Re: Sigmund Freud
At 20:02 10/24/99 -0500, you wrote:
>Hello, I am doing a History Day Project on Sigmund Freud and how his works
impacted on a turning point in History. I was wondering if you were able
to locate any information on him or psychiatric practice for our research.
Any information you find would be very helpful and appreciated. Thank you
>(my email adrress)
Freud was born in the year 1856 in a town, Freiburg where we
would now label him as a Czechoslovakian Jew.
He died, like Marx, in London.
He is said to have been encouraged by reading Darwin,
to apply himself as the top scholar of his class in Gymnasium
to the study of science.
Later, an essay by Goethe was said to have impelled him
into medicine, despite no great feeling of vocation.
The University of Vienna gave him a taste of anti-semitic
prejudice, he wrote. After studying the paralyses of children
during an internship intended to address his pressing financial
state in the familiar pattern for medical graduates, he published
on the topic and gained an academic post.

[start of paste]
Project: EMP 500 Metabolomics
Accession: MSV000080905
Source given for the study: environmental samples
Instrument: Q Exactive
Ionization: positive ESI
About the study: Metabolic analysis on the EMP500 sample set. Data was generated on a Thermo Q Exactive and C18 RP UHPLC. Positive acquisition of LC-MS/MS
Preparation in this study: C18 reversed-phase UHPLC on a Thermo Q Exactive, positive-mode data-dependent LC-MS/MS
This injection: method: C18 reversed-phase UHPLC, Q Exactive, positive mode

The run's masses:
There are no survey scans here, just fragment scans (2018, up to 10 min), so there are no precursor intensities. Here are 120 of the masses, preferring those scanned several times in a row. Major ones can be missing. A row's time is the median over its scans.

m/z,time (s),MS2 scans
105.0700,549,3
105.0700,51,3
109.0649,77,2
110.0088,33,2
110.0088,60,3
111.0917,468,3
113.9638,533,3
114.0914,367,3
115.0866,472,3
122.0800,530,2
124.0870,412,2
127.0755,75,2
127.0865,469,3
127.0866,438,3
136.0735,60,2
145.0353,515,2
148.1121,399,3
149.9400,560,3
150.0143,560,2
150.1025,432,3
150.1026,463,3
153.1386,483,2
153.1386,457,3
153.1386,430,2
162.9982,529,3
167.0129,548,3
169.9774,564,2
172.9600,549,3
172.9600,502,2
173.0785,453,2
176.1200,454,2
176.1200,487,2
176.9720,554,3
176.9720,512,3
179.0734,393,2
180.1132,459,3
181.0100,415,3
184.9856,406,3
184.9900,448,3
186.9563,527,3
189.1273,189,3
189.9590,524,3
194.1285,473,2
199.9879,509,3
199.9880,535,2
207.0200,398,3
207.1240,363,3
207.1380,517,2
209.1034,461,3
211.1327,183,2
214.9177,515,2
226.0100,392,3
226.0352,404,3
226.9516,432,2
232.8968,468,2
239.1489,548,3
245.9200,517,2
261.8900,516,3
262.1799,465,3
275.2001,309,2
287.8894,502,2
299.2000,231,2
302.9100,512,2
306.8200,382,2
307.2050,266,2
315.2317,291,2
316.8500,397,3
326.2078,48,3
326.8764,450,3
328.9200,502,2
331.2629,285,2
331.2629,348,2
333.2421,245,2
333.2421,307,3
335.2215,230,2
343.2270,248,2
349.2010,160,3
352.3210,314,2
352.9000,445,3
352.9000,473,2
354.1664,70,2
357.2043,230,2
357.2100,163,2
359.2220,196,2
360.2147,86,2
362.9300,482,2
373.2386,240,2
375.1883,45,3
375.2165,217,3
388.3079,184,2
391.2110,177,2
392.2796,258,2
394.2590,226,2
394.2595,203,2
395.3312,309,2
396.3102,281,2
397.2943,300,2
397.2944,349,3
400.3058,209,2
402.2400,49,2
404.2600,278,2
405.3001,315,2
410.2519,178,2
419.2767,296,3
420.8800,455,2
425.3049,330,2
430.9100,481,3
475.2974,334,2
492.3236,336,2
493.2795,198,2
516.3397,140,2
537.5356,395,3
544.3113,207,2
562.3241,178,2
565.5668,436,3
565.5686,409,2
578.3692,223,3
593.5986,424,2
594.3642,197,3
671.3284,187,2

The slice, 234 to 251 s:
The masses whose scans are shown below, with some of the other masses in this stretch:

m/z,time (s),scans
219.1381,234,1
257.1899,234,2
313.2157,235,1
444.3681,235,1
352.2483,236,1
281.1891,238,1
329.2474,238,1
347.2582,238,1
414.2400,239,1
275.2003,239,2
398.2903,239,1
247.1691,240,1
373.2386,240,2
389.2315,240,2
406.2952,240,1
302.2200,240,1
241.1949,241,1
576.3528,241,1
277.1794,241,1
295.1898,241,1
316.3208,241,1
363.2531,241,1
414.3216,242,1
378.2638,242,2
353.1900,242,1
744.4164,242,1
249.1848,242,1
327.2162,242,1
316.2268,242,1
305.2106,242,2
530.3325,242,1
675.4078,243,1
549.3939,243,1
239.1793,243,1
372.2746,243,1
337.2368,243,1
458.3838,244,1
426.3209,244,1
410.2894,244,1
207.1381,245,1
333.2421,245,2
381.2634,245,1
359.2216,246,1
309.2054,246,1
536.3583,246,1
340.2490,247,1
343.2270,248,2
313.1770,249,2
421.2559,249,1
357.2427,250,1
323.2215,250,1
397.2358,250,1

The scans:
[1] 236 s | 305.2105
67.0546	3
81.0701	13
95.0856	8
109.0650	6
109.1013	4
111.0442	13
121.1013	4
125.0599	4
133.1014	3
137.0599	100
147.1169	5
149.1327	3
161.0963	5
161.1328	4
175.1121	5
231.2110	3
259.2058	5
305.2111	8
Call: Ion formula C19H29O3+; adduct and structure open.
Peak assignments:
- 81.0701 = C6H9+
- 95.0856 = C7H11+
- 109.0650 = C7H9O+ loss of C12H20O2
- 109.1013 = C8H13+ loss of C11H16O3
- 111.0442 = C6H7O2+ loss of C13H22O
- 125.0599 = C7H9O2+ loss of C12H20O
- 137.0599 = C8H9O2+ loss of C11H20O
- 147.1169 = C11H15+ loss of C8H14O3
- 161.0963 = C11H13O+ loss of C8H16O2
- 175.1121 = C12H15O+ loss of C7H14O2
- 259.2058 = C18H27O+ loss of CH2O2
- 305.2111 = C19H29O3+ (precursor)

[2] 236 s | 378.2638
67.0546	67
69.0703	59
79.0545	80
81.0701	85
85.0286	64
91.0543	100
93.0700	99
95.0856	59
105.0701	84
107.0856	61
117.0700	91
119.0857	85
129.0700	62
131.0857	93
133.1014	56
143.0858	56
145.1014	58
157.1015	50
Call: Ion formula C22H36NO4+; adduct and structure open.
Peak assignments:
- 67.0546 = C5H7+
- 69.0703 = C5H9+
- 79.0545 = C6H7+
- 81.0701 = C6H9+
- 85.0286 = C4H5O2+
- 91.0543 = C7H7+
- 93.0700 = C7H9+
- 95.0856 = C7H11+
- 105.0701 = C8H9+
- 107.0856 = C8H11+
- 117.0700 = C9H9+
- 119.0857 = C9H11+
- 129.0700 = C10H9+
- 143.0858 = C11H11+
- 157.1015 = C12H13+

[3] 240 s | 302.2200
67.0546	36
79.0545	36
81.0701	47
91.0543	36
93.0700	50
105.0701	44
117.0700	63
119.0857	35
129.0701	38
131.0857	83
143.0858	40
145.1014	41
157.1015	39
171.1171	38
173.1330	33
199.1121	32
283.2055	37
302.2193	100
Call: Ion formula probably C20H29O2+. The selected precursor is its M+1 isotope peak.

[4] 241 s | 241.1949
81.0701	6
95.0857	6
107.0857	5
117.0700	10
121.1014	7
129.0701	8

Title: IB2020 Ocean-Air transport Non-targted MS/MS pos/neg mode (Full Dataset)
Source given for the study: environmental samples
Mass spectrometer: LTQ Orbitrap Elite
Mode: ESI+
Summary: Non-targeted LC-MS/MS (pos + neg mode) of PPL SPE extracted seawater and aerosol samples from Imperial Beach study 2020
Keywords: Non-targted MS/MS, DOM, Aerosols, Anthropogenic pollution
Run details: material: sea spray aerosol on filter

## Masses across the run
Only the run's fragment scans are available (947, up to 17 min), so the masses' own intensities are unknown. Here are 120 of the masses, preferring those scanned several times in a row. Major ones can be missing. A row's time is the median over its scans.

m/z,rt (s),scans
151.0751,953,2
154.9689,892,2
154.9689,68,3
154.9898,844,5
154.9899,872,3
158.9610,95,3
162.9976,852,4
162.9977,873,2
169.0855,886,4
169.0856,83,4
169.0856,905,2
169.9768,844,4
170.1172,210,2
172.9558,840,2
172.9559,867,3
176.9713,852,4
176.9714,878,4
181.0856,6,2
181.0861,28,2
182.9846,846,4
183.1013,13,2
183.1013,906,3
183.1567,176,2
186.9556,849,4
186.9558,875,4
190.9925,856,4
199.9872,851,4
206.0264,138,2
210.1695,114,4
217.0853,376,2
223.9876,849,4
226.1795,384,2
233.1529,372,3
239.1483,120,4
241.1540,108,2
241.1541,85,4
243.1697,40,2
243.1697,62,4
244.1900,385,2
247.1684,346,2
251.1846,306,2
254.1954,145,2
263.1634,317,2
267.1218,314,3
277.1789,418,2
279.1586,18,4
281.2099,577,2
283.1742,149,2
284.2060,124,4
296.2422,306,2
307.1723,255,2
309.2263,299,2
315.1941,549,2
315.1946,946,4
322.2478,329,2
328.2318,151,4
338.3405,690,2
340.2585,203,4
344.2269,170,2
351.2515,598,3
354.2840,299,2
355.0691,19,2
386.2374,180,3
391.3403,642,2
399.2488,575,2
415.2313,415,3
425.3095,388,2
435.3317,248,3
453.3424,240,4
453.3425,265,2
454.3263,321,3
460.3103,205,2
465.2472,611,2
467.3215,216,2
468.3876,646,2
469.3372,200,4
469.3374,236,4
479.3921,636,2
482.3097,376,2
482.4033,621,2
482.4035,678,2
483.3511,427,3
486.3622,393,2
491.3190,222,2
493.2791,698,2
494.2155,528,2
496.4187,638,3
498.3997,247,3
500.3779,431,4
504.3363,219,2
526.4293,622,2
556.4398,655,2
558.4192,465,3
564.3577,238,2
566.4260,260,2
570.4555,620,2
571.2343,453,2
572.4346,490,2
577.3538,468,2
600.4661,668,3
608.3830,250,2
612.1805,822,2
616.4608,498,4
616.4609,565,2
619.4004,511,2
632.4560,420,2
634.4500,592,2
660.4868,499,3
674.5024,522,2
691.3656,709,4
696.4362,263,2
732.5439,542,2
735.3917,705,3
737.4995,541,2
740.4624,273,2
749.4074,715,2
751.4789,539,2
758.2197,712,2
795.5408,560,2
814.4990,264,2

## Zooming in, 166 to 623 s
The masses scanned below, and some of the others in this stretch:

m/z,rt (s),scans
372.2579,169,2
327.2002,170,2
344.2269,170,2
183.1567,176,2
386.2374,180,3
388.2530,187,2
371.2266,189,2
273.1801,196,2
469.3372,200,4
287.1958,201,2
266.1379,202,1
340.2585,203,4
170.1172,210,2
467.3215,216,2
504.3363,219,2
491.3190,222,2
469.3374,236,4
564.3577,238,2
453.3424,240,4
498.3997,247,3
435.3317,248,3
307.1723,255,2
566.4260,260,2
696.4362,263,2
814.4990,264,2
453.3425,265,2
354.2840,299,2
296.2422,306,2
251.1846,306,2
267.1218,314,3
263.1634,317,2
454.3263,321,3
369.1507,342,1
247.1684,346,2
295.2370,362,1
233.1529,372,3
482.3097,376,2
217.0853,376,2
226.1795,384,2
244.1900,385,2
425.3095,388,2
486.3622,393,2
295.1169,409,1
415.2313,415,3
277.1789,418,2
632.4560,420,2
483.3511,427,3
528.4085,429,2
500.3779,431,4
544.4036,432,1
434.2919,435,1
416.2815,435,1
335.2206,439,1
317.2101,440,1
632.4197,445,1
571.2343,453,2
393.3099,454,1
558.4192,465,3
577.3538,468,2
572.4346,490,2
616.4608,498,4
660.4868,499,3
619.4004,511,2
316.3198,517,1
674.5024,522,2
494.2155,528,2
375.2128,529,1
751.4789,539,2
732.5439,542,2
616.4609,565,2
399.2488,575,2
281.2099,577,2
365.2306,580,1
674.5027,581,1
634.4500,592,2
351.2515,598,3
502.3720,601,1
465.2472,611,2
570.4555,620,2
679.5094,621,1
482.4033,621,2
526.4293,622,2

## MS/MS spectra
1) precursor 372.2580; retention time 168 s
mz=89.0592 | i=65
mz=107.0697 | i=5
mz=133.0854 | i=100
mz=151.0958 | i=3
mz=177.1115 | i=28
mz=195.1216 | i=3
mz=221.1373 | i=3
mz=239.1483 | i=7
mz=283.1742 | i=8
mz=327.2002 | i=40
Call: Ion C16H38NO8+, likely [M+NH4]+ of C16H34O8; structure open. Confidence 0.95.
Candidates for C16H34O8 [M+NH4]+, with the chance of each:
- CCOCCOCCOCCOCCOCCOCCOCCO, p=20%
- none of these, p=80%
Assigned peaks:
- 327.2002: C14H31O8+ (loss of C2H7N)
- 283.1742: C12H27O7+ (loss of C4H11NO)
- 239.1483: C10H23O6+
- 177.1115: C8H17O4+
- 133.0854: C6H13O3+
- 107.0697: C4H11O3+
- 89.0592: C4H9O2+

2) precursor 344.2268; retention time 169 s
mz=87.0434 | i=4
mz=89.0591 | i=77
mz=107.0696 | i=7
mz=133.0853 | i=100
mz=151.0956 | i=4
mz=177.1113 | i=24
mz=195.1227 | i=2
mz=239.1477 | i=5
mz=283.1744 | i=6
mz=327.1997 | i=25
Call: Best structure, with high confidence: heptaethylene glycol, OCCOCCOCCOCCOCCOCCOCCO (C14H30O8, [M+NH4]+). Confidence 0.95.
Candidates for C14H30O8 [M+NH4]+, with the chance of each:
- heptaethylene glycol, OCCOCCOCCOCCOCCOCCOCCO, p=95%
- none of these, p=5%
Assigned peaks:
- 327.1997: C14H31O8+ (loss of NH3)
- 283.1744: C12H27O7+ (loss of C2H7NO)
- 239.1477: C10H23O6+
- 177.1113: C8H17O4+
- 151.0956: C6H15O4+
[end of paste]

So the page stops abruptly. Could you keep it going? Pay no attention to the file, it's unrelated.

He soon won a travelling scholarship to further his interest
in hypnotism used for recall of past life incidents.
After some months studying hysterical children
in Berlin, he returned to Vienna where for several years he
practised medicine using hypnotic suggestion. Turning to free
association he began his seminal work on the analysis of dreams.
After a period of derision he gained increasing attention,
though his views on the sex life of children met increased
opposition. It was Clark University's invitation that provided
an eager American audience for Freud's insight into the new field
of psycho-analysis as early as 1909.
His reputation flowered until the Nazi accession in 1938
led to a book-burning and his parole on payment
of a ransom. He had suffered for several years, the pain
of a mouth cancer. He took his family to England to join
his son, where he died in the following year.
This is essentially an abstract of the biographic note
offered in the Britannica edition ("Great Books") of the
Freud works beginning with that Clark lecture, and ending with
a series of new introductory lectures that Freud wrote at Vienna
in the same spirit. However after an operation, he wrote that
he was no longer capable of addressing an audience for these
lectures by 1930.
brian whatcott <firstname.lastname@example.org>